First, let’s briefly review our problem formulation of this project. We aim to do color correction without confounding the camera, lighting, and view effects in the lightstage system. We capture a set of ColorChecker images in our system. Given those images, we estimate the color transform for each camera. Thereafter, we can apply the pre-estimated color correction model to arbitrary sensor images captured by the cameras. The results would be visually pleasing images as you would see on the right in the figure below.
To solve this problem, we divide it into two parts: robust and efficient ColorChecker detection and consistent color correction, which we will introduce as follows.
To perform color correction for cameras, ColorChecker is widely used as an important tool by professional photographers. It contains a grid of colored patches, the reference colors of which are known under the standard D50 lighting. During the calibration process, users need to take an image of the ColorChecker and manually sample the colors from each individual patch. The color calibration can be performed in the sense that the dissimilarity between the sampled colors after correction and the reference colors are minimized.
Noticeably, One step mentioned above can be problematic in our more challenging problem setting. We have large quantities of images captured by different cameras at different time instants with a ColorChecker in them. It would be infeasible for us to exhaustively click on each color patch to sample those color values. Even worse, biased or imperfect color sampling will introduce noisy signals to the color correction step. This will severely affect the final quality of color correction. Therefore, it is necessary for us to develop a robust and accurate ColorChecker detection method.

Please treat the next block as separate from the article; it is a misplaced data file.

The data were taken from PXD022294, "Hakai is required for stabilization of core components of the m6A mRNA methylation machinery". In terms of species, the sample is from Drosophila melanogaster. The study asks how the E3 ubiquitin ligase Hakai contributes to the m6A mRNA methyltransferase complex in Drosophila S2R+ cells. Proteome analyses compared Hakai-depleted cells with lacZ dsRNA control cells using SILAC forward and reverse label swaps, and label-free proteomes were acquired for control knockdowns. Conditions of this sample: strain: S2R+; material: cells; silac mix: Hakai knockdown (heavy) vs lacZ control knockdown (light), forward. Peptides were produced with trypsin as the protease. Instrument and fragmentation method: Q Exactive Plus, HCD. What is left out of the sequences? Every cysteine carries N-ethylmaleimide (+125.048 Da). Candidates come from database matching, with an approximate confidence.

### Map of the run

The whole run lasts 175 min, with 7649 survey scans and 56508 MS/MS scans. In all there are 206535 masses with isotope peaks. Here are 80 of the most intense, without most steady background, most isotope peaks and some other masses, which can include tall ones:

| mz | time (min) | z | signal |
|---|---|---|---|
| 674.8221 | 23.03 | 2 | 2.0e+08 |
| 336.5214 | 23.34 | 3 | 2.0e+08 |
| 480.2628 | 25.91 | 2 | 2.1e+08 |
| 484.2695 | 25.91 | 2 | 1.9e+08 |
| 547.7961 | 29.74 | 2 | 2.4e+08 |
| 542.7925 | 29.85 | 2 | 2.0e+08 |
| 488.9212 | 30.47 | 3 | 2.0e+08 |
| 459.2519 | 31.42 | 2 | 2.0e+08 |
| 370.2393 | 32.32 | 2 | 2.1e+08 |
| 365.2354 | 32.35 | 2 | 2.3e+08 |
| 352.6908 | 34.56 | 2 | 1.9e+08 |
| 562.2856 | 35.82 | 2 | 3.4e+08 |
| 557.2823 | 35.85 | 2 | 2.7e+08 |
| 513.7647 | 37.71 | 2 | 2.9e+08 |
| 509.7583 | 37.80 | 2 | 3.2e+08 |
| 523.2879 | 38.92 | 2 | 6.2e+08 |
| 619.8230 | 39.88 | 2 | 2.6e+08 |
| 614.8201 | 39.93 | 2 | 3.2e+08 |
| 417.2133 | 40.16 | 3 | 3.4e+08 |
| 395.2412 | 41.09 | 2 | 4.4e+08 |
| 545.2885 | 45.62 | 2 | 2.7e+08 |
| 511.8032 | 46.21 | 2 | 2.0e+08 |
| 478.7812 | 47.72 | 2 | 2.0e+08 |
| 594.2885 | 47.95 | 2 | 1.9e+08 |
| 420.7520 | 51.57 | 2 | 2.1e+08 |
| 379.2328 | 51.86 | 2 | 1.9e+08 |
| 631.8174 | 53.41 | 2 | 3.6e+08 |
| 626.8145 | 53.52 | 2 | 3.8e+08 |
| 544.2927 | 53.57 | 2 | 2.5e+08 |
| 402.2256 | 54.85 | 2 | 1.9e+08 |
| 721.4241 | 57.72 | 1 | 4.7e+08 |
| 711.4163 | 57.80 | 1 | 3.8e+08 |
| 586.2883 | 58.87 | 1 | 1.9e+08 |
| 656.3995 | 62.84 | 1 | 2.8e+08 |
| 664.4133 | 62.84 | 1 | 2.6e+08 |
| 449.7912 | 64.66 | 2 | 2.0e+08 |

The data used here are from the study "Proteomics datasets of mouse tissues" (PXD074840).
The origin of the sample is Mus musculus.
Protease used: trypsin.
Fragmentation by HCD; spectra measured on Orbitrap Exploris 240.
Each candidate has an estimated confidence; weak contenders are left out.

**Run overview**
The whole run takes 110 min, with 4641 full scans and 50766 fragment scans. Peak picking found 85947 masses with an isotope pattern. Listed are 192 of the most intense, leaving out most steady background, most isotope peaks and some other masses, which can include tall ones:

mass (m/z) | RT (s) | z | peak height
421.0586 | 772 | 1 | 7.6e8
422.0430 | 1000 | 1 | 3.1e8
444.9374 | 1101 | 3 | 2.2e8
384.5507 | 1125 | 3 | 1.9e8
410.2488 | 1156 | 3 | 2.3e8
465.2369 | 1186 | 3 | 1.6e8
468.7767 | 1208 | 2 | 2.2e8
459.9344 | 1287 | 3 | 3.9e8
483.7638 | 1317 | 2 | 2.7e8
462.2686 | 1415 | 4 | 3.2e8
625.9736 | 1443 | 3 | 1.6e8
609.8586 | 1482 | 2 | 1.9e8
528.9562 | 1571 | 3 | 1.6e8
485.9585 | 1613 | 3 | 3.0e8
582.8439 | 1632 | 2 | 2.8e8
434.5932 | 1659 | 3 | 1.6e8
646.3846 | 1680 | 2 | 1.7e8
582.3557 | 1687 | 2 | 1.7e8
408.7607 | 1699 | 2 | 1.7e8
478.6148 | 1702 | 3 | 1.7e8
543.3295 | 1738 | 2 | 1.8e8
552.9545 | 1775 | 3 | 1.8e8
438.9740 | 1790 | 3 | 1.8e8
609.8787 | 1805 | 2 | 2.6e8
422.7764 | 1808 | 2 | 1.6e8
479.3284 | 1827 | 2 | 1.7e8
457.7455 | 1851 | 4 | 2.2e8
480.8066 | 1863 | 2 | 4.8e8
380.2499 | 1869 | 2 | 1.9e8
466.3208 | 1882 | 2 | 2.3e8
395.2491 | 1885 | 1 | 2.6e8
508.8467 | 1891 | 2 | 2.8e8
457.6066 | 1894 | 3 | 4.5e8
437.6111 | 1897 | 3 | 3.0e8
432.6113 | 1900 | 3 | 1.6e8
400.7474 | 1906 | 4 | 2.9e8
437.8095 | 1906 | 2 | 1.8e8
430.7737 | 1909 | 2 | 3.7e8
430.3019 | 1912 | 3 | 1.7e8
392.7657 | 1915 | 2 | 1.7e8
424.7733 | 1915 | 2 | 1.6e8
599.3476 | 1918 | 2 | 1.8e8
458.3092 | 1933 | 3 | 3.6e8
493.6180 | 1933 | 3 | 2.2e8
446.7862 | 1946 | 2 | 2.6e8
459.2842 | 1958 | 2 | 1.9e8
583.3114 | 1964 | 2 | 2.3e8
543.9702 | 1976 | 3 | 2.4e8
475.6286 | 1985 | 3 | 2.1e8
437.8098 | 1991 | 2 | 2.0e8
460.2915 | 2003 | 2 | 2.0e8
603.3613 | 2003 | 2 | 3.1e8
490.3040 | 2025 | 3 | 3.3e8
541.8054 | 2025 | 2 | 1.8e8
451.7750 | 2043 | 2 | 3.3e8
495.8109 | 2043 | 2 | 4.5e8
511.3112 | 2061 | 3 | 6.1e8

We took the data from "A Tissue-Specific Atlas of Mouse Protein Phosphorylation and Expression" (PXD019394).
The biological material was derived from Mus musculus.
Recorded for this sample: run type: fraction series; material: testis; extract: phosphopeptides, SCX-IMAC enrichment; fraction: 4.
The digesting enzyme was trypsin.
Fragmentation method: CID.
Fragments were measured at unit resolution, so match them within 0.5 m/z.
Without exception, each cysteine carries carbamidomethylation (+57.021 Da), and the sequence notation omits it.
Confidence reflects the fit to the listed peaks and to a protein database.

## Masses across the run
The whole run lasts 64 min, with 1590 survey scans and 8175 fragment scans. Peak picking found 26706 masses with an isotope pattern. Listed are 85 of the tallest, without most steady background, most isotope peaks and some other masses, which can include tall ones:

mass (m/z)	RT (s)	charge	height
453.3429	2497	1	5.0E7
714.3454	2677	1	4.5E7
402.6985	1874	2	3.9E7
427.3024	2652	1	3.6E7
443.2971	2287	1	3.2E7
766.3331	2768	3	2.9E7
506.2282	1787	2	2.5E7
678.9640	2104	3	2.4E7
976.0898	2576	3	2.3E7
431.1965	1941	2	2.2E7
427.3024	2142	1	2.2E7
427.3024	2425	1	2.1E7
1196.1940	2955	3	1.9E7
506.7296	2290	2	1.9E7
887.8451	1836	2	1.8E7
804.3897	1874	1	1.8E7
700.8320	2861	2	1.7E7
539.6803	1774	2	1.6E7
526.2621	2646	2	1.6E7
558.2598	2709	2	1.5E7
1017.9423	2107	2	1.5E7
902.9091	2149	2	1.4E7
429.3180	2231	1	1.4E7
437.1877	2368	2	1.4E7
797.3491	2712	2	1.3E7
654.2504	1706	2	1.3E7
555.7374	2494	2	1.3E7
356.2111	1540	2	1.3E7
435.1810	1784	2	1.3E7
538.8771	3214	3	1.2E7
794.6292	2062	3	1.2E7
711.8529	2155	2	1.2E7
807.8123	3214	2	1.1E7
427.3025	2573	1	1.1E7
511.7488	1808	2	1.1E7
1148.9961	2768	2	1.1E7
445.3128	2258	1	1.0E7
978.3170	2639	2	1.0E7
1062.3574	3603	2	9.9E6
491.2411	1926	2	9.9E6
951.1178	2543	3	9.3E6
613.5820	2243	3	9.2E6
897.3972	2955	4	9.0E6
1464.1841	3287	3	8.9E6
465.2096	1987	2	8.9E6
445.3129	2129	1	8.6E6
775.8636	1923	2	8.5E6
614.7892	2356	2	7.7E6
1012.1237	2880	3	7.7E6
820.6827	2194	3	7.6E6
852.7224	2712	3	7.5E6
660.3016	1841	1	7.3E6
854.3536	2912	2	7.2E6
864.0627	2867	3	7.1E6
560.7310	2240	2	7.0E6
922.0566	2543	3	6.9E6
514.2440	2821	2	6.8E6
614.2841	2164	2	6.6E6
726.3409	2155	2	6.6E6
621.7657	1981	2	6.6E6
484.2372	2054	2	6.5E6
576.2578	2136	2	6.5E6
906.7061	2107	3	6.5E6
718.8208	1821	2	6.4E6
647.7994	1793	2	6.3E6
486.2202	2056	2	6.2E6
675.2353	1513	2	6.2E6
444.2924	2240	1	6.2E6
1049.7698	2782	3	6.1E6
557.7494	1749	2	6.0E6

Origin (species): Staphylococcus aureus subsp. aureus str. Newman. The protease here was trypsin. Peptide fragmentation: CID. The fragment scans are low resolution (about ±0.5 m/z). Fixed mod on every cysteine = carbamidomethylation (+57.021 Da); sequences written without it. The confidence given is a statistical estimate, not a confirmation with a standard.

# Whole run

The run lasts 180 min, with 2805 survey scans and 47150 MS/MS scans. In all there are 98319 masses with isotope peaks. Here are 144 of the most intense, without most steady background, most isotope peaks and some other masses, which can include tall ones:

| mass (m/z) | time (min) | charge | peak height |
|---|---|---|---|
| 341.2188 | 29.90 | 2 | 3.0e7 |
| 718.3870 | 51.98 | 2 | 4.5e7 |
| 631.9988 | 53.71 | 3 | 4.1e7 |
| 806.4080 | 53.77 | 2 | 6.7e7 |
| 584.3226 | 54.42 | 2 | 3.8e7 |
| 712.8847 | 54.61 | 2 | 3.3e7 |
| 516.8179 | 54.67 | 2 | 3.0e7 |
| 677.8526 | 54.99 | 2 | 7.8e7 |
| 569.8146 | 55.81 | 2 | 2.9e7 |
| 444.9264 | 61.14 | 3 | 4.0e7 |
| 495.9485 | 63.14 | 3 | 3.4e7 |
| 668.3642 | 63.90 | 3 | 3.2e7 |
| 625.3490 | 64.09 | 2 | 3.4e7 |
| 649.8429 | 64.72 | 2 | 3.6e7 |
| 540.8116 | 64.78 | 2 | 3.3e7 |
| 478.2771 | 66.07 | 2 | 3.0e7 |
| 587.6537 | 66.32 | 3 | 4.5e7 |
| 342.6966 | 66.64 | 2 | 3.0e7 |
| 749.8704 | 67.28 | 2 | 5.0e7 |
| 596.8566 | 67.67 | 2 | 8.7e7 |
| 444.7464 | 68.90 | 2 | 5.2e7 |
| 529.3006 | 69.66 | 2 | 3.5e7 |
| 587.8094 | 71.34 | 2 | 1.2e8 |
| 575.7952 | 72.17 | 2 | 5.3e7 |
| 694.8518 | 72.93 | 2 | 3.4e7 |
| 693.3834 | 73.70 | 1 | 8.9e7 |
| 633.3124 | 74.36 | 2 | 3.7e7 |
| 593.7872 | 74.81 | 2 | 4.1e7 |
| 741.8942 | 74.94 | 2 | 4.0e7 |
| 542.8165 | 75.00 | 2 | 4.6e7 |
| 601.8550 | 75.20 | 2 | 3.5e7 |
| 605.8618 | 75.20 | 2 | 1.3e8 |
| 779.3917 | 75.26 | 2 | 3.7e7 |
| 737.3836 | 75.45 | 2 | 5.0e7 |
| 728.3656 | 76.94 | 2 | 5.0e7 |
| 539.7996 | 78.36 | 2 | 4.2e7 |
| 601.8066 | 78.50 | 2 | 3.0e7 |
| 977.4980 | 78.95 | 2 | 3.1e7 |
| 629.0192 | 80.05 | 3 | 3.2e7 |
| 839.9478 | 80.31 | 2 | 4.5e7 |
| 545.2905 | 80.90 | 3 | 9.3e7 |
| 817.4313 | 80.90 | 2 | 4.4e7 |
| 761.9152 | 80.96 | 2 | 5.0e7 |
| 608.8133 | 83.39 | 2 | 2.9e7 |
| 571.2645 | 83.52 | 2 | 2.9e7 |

At the first glance, this problem shouldn’t be too hard. We followed a common software Macduff as well as a related work to achieve this purpose. The idea is simple: we can use image processing methods to detect as many quadrilaterals as possible from the image; then we do the registration based on the color similarity.
But very soon, we find the existing approach doesn’t work well. We can observe many failure cases caused by different factors. Example failure results are shown below.
Therefore, we aim to seek a more robust and fundamental solution to make our life easier. An intuitive solution is treating all the corner points of each color patch as keypoints of interest and we can adopt off-the-shelf keypoint detectors for human pose estimation to solve it. The major challenge lies in the lack of sufficient training data for our ColorChecker scenario. Fortunately, we find that training on synthetic datasets is sufficient to produce an extremely robust and accurate ColorChecker detector:
The tricks lie in various augmentations we develop to make the generated data as realistic as possible so the domain gap is negligible. Some example augmentations we perform are shown here.